What is clinker? It’s sedimentary rock that’s been baked by a burning coal seam beneath. The idea is that in places where sedimentary strata including coal outcrop on the surface, the coal seams can be set alight by prairie wildfires or lightning strikes, and then they burn back into the stratum, away from the surface outcrop (though at slower rates where there is less oxygen immediately available).

The heat released by the combustion contact metamorphoses the sediments adjacent to the burning coal. [“Contact Metamorphosis” is the process whereby a rock is physically & chemically changed because of exposure to extreme heat.  For example, shale will be changed to “clinker.”]

In some places, the heat may be so intense as to actually go beyond contact metamorphism, and melt the overlying sediments. When this happens, it produces a slag-like material called “paralava.” This paralava may mobilize through small vent systems that cut across the stratification of the host rock.

Here’s a more removed photo of the same outcrop, seen near Buffalo, Wyoming, on the western edge of the Powder River Basin. The strata in question are all Eocene in age, part of the Wasatch Formation:

callan 2

A closer look at the paralava vent (dark, sub-vertical feature) follows, with Sheridan College’s geologist Tom Johannesmeyer for scale. I think you can get a sense of the crazy wind we were experiencing as this photo was taken – strong enough that small pebbles were being picked up by the wind and slammed into us:

callan 3

Click here to see his blog post – his pictures allow you to zoom in to get a closer look at the outcrops.

So now I’m really on to something!  Feverishly continuing my Google search, I found an obscure USGS publication that had a single picture of the Lake, with a caption stating that the lake formed when a 100 to 200 foot-thick coal seam (part of the Wasatch formation mentioned above) burned.  Nothing about when it happened or any other details.

From the Wyoming Geological Survey, in an article about Wyoming Coal Geology, I found this picture of a thick coal seam exposed in a strip mine (probably in Gillette):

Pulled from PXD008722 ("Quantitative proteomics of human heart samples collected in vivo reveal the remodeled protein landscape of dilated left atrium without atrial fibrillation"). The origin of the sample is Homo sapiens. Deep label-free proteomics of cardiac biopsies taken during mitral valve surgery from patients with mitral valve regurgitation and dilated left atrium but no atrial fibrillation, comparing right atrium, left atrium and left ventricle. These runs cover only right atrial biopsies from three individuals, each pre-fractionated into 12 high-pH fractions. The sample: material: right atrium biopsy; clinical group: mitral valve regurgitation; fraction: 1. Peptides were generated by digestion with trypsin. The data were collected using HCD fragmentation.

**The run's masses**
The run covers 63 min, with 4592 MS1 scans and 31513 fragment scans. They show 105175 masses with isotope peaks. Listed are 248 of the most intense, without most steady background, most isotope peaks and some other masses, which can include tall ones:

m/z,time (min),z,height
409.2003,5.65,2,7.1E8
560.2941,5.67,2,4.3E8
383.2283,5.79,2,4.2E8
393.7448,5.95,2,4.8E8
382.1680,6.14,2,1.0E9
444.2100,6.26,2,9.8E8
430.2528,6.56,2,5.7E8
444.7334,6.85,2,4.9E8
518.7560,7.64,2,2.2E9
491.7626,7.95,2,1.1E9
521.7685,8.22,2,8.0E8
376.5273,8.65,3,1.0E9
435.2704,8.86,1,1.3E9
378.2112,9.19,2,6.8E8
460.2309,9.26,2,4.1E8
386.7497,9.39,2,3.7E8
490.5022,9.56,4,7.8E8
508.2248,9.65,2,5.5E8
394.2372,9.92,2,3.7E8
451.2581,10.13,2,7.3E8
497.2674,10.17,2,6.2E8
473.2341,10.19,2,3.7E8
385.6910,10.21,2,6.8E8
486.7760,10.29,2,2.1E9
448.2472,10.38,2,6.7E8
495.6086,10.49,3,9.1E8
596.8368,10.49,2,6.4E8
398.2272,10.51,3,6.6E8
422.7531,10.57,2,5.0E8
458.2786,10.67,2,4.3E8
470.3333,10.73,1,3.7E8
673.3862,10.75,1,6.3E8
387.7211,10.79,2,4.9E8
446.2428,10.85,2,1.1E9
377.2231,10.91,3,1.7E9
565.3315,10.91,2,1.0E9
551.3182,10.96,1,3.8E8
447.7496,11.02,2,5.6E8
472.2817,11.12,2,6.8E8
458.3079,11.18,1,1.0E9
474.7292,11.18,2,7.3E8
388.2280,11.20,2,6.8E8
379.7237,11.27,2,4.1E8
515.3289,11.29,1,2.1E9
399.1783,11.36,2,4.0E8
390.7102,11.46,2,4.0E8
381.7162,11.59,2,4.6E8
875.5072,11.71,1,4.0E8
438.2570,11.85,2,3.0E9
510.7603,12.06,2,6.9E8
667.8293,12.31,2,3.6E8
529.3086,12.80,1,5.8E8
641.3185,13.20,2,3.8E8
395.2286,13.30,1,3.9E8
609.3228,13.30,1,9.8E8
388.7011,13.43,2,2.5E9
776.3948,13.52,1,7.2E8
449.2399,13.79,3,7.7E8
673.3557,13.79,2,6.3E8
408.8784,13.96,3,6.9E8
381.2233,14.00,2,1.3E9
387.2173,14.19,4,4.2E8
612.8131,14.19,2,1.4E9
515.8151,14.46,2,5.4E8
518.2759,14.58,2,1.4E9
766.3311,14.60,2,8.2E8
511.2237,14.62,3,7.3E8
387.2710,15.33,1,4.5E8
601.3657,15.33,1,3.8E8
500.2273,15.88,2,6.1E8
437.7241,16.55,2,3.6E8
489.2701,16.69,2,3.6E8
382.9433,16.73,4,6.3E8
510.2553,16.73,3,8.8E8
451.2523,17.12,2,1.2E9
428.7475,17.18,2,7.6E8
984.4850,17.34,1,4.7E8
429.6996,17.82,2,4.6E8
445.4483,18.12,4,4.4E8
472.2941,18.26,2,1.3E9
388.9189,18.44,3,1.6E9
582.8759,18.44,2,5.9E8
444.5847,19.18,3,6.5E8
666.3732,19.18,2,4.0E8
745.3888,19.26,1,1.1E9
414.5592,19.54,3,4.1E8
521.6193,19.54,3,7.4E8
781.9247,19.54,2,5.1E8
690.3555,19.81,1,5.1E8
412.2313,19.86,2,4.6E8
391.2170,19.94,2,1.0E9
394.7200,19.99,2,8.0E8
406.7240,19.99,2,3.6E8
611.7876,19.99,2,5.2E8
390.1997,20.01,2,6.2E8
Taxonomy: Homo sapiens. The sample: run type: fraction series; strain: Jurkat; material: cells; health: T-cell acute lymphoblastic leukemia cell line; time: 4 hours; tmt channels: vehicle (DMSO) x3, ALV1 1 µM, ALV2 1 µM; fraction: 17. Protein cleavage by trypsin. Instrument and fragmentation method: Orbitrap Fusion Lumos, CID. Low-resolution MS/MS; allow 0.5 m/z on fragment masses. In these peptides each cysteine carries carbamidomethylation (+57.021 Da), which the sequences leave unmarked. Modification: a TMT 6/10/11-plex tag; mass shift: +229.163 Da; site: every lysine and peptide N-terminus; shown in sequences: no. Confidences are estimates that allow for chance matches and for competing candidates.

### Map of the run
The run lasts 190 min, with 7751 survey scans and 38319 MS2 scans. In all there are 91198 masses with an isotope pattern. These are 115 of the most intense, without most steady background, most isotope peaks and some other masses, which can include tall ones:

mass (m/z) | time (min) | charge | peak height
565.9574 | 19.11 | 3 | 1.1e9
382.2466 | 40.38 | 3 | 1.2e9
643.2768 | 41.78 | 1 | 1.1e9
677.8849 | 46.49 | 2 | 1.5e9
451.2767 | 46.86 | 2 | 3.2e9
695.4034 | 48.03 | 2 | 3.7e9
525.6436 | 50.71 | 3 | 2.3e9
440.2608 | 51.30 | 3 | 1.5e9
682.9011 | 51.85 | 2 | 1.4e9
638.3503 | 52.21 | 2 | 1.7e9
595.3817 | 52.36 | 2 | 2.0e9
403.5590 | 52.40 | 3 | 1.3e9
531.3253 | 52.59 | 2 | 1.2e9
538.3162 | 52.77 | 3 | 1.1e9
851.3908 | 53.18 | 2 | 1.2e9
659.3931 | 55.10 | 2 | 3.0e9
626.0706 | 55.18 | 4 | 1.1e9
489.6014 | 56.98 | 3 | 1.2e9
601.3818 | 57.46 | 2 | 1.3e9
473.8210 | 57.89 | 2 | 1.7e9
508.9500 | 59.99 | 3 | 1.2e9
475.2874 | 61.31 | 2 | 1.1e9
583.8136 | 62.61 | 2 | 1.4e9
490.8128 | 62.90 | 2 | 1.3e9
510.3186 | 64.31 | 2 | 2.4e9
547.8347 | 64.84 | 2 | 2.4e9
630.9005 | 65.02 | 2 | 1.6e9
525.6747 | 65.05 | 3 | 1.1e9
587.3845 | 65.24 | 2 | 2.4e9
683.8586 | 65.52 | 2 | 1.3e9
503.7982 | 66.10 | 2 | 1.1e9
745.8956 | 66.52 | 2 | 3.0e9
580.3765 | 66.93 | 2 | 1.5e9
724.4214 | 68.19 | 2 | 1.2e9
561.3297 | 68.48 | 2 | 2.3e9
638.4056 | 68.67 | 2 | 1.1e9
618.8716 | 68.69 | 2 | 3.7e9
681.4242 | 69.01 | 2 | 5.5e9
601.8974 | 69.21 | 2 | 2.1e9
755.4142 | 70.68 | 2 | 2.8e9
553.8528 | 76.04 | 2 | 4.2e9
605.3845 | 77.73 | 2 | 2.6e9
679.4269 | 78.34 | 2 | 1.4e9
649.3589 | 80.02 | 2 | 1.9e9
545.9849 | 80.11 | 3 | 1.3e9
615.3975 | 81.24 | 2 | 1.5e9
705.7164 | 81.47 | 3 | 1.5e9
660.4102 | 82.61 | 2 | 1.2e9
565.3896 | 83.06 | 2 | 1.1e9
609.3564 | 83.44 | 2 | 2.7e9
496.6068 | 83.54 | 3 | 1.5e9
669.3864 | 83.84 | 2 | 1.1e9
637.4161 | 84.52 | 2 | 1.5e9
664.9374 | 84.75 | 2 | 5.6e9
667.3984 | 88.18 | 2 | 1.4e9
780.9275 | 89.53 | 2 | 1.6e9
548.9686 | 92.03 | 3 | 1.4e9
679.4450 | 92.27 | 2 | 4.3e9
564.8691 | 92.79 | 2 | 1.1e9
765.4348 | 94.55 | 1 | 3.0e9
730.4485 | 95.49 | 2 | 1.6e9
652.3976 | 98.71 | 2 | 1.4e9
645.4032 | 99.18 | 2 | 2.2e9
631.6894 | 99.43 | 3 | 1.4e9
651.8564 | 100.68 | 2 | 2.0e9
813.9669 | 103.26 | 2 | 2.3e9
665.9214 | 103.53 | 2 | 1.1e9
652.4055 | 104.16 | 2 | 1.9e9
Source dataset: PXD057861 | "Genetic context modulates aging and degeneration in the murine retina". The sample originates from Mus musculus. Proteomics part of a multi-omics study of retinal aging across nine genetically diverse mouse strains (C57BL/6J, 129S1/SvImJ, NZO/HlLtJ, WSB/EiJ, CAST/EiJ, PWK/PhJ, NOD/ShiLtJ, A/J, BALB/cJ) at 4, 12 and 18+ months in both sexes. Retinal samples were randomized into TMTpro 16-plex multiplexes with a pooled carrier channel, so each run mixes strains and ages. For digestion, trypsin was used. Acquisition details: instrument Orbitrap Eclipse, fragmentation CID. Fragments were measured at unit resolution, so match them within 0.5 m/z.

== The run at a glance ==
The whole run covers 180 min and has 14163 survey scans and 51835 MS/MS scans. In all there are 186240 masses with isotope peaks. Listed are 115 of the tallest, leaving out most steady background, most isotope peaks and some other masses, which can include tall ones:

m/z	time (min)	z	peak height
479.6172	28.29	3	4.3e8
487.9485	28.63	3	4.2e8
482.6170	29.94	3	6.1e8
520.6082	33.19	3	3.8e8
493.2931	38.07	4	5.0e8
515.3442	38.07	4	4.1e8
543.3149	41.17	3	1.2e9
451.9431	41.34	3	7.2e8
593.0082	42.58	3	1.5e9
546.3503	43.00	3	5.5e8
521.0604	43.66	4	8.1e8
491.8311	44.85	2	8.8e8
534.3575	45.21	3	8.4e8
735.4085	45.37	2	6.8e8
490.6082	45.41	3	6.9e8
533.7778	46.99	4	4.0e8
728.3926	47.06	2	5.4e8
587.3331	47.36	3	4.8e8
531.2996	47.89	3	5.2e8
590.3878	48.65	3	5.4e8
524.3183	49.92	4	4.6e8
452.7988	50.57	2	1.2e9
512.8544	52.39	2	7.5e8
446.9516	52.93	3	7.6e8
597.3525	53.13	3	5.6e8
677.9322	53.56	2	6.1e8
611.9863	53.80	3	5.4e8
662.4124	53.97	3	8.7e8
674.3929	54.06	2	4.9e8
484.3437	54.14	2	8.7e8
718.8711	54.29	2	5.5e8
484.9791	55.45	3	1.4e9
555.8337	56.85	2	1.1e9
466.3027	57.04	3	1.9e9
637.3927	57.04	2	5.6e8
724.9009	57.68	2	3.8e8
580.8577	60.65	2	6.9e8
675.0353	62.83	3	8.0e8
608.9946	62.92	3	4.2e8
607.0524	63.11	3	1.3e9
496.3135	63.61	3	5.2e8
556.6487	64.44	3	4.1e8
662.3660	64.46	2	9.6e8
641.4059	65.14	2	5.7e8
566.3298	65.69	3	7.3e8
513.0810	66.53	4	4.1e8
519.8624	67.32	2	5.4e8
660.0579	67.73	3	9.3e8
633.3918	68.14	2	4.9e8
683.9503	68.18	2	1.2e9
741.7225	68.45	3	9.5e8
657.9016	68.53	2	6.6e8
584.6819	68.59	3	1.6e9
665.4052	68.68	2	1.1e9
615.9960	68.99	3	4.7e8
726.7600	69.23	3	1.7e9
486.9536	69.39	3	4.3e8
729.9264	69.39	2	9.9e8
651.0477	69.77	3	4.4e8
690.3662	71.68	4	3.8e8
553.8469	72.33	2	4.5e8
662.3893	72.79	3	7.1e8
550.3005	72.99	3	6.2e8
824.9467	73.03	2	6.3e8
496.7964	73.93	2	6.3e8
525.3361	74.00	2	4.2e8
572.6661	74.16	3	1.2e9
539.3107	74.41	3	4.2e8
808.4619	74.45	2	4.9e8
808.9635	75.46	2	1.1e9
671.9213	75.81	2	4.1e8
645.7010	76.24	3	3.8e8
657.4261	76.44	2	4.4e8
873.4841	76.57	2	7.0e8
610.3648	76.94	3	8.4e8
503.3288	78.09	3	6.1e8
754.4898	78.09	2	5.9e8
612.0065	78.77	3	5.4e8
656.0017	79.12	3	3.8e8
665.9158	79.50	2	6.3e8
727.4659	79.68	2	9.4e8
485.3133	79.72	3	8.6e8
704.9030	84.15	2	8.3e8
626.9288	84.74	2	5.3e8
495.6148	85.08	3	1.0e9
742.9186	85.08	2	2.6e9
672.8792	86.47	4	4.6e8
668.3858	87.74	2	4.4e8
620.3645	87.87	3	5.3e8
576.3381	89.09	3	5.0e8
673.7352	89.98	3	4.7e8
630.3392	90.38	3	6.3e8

wsgs - coal seam

This gives you an idea of how a thick coal seam can be exposed at the surface.  The article mentioned the Lake De Smet area (which is why it showed up on my Google search), saying that coal seams there are as thick as 200’.

So, let me say again.  I am shocked (and appalled) that something as interesting as the origin of Lake De Smet is so ill-addressed on the internet.  Could it be that there is no significant geological literature about the subject??  I mean really! 

When did the coal seam catch fire?  How long did it burn?  When did the lake actually form?  Does anybody have a cross-section of the lake showing where the coal seam used to be?

While I’m sure the lake’s not 300 years old (the evidence would be more raw).  I guess it could be 1,000 years old (although I’d say it’s unlikely for the same reason); maybe 10,000 years old (why not?); 100,000 years old (maybe not that old, because it would be buried by sedimentation by now).  Hey – what do I know?  Not much.

I really like this lake.  It is practically undeveloped, and the Big Horn Mountains loom just to the west.  There is, however, a real estate development, “The Shores at Lake De Smet.”  Here’s a picture of one of the lots for sale, looking towards the Big Horn Mountains:

 lot for sale

Here’s another one (this one’s lake front!):

 lot for sale 2

I’ll take it!  (Click here to find a lot that you’d like.)

As per my wont, I’ll close with some GE Panoramio shots.  All of the closest ones are of Lake De Smet, so I’ll start and stay there.  Here’s one by Michel P from the road heading down to the lake off I-90:

 pano michel p - lake from near the interstate

Here’s a good shot of red clinker sand and gravel, by ConnieMod:

 pano showing red sand connieMod

Here’s a peculiar clinker bedrock shot by Scorched Earth Photo.  Are we looking down at the blue lake or up at the blue sky? 

 pano Scorched Earth Photo . . .

I’ll close with this lovely lake shot (by b’wile’d) of a sail boat against a cloudy sky.  That would be my sail boat with me at the helm after I buy the lake front lot, build a house and a dock and settle in . . .

 pano b'wile'd  last shot with sailboat

That’ll do it.

 KS

Greg

 

© 2014 A Landing A Day

 

 

 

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4 Responses to “Lake De Smet, Wyoming”

  1. Cheryl said

    Nice one, Greg. Coal seam fires? Clinker sand? Who knew?
    I’ll have to drop these names sometime soon in casual conversation.
    Cheryl

  2. Jordan said

    Great detective work fath! And wow…thought I’d never see 150 again. I think you’re due for a score graph soon. Maybe also a map of your last 42 landings to illustrate how absurd the western bias is.

  3. So interesting- just drove by it on the way to Little Big Horn. Thanks so much for answering many of the questions we had when we say it.

    • graywacke said

      Julie – Glad you appreciated this post. I just reread it myself, and it is a great post! What an interesting story . . .

      Greg